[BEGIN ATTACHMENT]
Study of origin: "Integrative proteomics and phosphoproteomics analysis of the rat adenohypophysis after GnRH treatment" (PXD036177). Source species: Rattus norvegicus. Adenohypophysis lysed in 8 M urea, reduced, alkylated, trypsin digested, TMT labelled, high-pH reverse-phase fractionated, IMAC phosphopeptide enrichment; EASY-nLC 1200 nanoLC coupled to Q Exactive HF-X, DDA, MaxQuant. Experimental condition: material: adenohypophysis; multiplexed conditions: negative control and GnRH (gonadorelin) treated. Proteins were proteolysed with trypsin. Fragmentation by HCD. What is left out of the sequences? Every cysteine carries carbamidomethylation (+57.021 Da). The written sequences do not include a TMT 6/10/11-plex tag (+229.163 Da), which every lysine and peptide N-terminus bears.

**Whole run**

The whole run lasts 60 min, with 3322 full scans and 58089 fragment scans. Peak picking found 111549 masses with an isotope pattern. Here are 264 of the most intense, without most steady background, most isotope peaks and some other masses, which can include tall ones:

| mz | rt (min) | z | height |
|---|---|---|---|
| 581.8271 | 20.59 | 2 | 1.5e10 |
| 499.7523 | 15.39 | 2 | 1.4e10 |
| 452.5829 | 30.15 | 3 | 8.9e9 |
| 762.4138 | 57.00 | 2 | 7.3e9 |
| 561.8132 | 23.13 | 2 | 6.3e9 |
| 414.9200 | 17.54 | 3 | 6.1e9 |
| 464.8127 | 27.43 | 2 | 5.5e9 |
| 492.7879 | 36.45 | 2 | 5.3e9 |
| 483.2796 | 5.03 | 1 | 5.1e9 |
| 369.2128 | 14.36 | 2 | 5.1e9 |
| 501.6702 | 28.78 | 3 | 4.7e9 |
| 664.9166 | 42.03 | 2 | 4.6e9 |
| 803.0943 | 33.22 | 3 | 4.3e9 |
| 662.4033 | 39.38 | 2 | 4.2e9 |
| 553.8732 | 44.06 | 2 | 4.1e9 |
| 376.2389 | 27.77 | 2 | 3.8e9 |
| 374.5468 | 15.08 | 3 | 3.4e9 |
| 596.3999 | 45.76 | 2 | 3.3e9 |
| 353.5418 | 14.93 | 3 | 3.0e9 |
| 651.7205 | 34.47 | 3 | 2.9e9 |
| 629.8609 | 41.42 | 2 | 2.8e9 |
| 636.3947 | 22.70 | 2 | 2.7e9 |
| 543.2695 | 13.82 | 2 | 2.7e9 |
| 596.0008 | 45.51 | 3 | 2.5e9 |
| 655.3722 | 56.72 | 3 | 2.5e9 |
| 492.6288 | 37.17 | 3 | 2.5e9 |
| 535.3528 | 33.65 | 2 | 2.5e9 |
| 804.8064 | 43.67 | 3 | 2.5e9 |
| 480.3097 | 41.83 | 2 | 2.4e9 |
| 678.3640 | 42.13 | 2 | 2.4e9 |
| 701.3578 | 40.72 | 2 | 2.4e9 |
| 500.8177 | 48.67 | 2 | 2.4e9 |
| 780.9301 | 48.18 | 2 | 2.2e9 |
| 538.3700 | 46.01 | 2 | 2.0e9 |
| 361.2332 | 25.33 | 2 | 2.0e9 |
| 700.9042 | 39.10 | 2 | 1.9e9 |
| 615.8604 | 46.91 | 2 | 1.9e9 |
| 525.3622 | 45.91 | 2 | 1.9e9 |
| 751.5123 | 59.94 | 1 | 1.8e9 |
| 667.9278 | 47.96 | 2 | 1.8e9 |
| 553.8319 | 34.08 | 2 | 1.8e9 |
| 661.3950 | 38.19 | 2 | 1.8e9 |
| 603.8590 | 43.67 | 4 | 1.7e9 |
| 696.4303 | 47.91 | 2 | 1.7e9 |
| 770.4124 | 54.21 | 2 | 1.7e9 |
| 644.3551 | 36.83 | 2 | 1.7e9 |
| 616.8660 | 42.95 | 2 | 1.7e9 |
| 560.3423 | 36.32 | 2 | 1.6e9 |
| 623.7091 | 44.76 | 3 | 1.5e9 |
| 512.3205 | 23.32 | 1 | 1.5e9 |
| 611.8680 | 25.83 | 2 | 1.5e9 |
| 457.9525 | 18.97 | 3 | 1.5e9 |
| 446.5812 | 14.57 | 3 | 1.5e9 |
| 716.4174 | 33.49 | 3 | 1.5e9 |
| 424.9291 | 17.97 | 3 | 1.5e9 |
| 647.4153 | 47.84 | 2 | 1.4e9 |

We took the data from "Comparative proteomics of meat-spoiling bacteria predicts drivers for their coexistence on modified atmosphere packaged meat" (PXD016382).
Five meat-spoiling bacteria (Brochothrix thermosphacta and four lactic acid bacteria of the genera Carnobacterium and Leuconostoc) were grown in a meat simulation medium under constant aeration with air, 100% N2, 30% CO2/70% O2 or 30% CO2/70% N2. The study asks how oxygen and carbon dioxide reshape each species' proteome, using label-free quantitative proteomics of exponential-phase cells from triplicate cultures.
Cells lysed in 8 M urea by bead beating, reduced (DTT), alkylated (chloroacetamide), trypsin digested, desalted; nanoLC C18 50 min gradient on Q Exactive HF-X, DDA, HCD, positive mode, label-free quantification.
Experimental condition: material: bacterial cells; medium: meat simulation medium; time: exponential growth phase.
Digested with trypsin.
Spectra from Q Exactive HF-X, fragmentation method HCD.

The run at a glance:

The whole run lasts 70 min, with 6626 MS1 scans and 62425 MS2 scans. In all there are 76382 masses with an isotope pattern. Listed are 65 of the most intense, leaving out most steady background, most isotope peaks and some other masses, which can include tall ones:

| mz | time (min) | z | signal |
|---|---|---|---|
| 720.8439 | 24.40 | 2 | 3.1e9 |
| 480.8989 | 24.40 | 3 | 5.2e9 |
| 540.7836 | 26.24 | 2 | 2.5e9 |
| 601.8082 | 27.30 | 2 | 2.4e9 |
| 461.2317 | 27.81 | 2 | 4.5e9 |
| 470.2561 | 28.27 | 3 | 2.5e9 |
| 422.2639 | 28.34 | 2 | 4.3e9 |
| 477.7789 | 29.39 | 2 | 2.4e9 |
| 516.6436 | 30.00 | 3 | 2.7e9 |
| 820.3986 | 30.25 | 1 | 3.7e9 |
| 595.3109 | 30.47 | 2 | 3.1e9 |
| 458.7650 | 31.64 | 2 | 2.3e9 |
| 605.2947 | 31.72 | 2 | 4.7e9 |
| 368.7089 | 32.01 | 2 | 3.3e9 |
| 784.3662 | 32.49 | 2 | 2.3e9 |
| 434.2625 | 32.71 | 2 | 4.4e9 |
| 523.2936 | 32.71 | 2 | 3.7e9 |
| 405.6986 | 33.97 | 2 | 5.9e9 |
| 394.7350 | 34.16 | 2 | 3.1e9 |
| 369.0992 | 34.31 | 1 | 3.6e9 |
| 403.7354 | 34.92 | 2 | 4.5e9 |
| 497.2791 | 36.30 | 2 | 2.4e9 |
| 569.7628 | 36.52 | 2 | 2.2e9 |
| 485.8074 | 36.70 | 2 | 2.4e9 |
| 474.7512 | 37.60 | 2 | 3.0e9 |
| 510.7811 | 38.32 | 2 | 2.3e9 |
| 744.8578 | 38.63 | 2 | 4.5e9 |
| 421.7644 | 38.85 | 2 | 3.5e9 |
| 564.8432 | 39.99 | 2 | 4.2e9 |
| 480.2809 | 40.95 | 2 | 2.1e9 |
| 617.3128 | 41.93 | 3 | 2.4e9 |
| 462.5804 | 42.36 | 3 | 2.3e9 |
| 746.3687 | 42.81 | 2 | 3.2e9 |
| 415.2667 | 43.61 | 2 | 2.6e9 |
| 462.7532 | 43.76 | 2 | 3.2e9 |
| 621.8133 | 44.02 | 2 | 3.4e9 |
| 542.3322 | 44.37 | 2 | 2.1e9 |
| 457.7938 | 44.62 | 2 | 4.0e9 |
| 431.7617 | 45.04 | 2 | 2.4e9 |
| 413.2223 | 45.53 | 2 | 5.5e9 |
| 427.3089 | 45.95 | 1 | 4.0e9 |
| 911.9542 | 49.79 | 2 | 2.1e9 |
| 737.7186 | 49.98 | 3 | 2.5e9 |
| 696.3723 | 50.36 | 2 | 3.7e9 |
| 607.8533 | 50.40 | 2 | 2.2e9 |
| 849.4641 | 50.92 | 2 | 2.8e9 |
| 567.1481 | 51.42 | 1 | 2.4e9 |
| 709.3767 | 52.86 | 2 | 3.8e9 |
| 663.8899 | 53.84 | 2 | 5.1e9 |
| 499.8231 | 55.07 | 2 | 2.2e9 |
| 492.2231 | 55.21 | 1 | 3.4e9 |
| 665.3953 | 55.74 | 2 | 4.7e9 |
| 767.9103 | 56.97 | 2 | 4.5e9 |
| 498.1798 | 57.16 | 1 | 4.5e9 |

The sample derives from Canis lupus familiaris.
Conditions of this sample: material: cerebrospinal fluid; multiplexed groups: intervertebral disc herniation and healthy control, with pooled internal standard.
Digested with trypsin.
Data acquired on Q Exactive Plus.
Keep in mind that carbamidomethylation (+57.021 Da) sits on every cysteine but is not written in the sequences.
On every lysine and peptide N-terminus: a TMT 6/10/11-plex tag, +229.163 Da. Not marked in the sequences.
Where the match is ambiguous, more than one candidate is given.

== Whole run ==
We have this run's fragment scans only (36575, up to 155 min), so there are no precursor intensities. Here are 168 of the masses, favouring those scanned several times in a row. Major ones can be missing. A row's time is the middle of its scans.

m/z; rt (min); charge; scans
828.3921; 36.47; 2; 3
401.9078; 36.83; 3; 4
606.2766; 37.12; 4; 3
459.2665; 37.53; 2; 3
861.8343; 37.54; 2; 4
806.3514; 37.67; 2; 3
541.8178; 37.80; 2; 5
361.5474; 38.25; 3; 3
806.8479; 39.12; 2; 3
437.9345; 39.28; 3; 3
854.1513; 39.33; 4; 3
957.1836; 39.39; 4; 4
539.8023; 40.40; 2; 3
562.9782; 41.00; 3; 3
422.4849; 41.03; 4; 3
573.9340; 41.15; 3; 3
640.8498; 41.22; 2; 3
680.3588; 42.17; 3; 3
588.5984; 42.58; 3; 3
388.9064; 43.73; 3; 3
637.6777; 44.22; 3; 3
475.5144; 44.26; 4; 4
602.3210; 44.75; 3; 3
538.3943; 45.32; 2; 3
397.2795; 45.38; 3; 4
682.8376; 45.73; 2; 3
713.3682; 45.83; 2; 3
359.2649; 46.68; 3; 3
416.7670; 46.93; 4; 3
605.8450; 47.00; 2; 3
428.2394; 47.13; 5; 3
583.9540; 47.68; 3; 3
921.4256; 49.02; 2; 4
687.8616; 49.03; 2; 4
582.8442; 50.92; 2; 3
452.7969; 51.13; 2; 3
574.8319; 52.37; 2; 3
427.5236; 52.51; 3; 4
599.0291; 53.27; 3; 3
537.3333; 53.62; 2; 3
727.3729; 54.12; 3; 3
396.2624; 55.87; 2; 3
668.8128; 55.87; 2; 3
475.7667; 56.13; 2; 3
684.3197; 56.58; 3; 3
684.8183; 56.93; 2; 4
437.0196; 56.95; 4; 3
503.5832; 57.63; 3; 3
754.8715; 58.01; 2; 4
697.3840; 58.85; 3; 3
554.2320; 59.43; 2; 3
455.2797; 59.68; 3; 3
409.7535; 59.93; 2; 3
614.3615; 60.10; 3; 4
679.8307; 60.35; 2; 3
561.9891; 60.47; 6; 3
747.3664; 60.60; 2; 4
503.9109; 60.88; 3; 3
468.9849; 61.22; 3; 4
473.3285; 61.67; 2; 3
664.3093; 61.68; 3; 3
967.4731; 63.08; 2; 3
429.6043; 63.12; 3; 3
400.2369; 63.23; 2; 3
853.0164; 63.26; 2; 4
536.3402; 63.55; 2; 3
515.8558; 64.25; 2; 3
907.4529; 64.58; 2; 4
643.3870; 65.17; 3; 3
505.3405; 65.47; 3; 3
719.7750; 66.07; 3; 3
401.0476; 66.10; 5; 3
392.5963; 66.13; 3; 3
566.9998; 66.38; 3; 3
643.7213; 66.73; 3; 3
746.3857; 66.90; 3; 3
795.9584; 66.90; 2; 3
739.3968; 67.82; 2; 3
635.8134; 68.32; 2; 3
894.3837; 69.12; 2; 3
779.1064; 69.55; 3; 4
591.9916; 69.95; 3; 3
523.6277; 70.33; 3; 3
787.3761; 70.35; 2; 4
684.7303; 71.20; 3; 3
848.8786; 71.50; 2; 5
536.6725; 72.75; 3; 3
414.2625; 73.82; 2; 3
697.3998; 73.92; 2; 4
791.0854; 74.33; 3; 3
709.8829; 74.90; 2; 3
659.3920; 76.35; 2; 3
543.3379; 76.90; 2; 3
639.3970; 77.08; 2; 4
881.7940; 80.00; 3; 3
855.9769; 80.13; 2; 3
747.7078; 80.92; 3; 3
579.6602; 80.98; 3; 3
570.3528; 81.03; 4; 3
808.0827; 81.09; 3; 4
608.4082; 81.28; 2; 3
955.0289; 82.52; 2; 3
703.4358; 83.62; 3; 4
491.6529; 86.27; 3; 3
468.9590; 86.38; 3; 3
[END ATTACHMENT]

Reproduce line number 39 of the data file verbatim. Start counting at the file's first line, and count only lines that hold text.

| 538.3700 | 46.01 | 2 | 2.0e9 |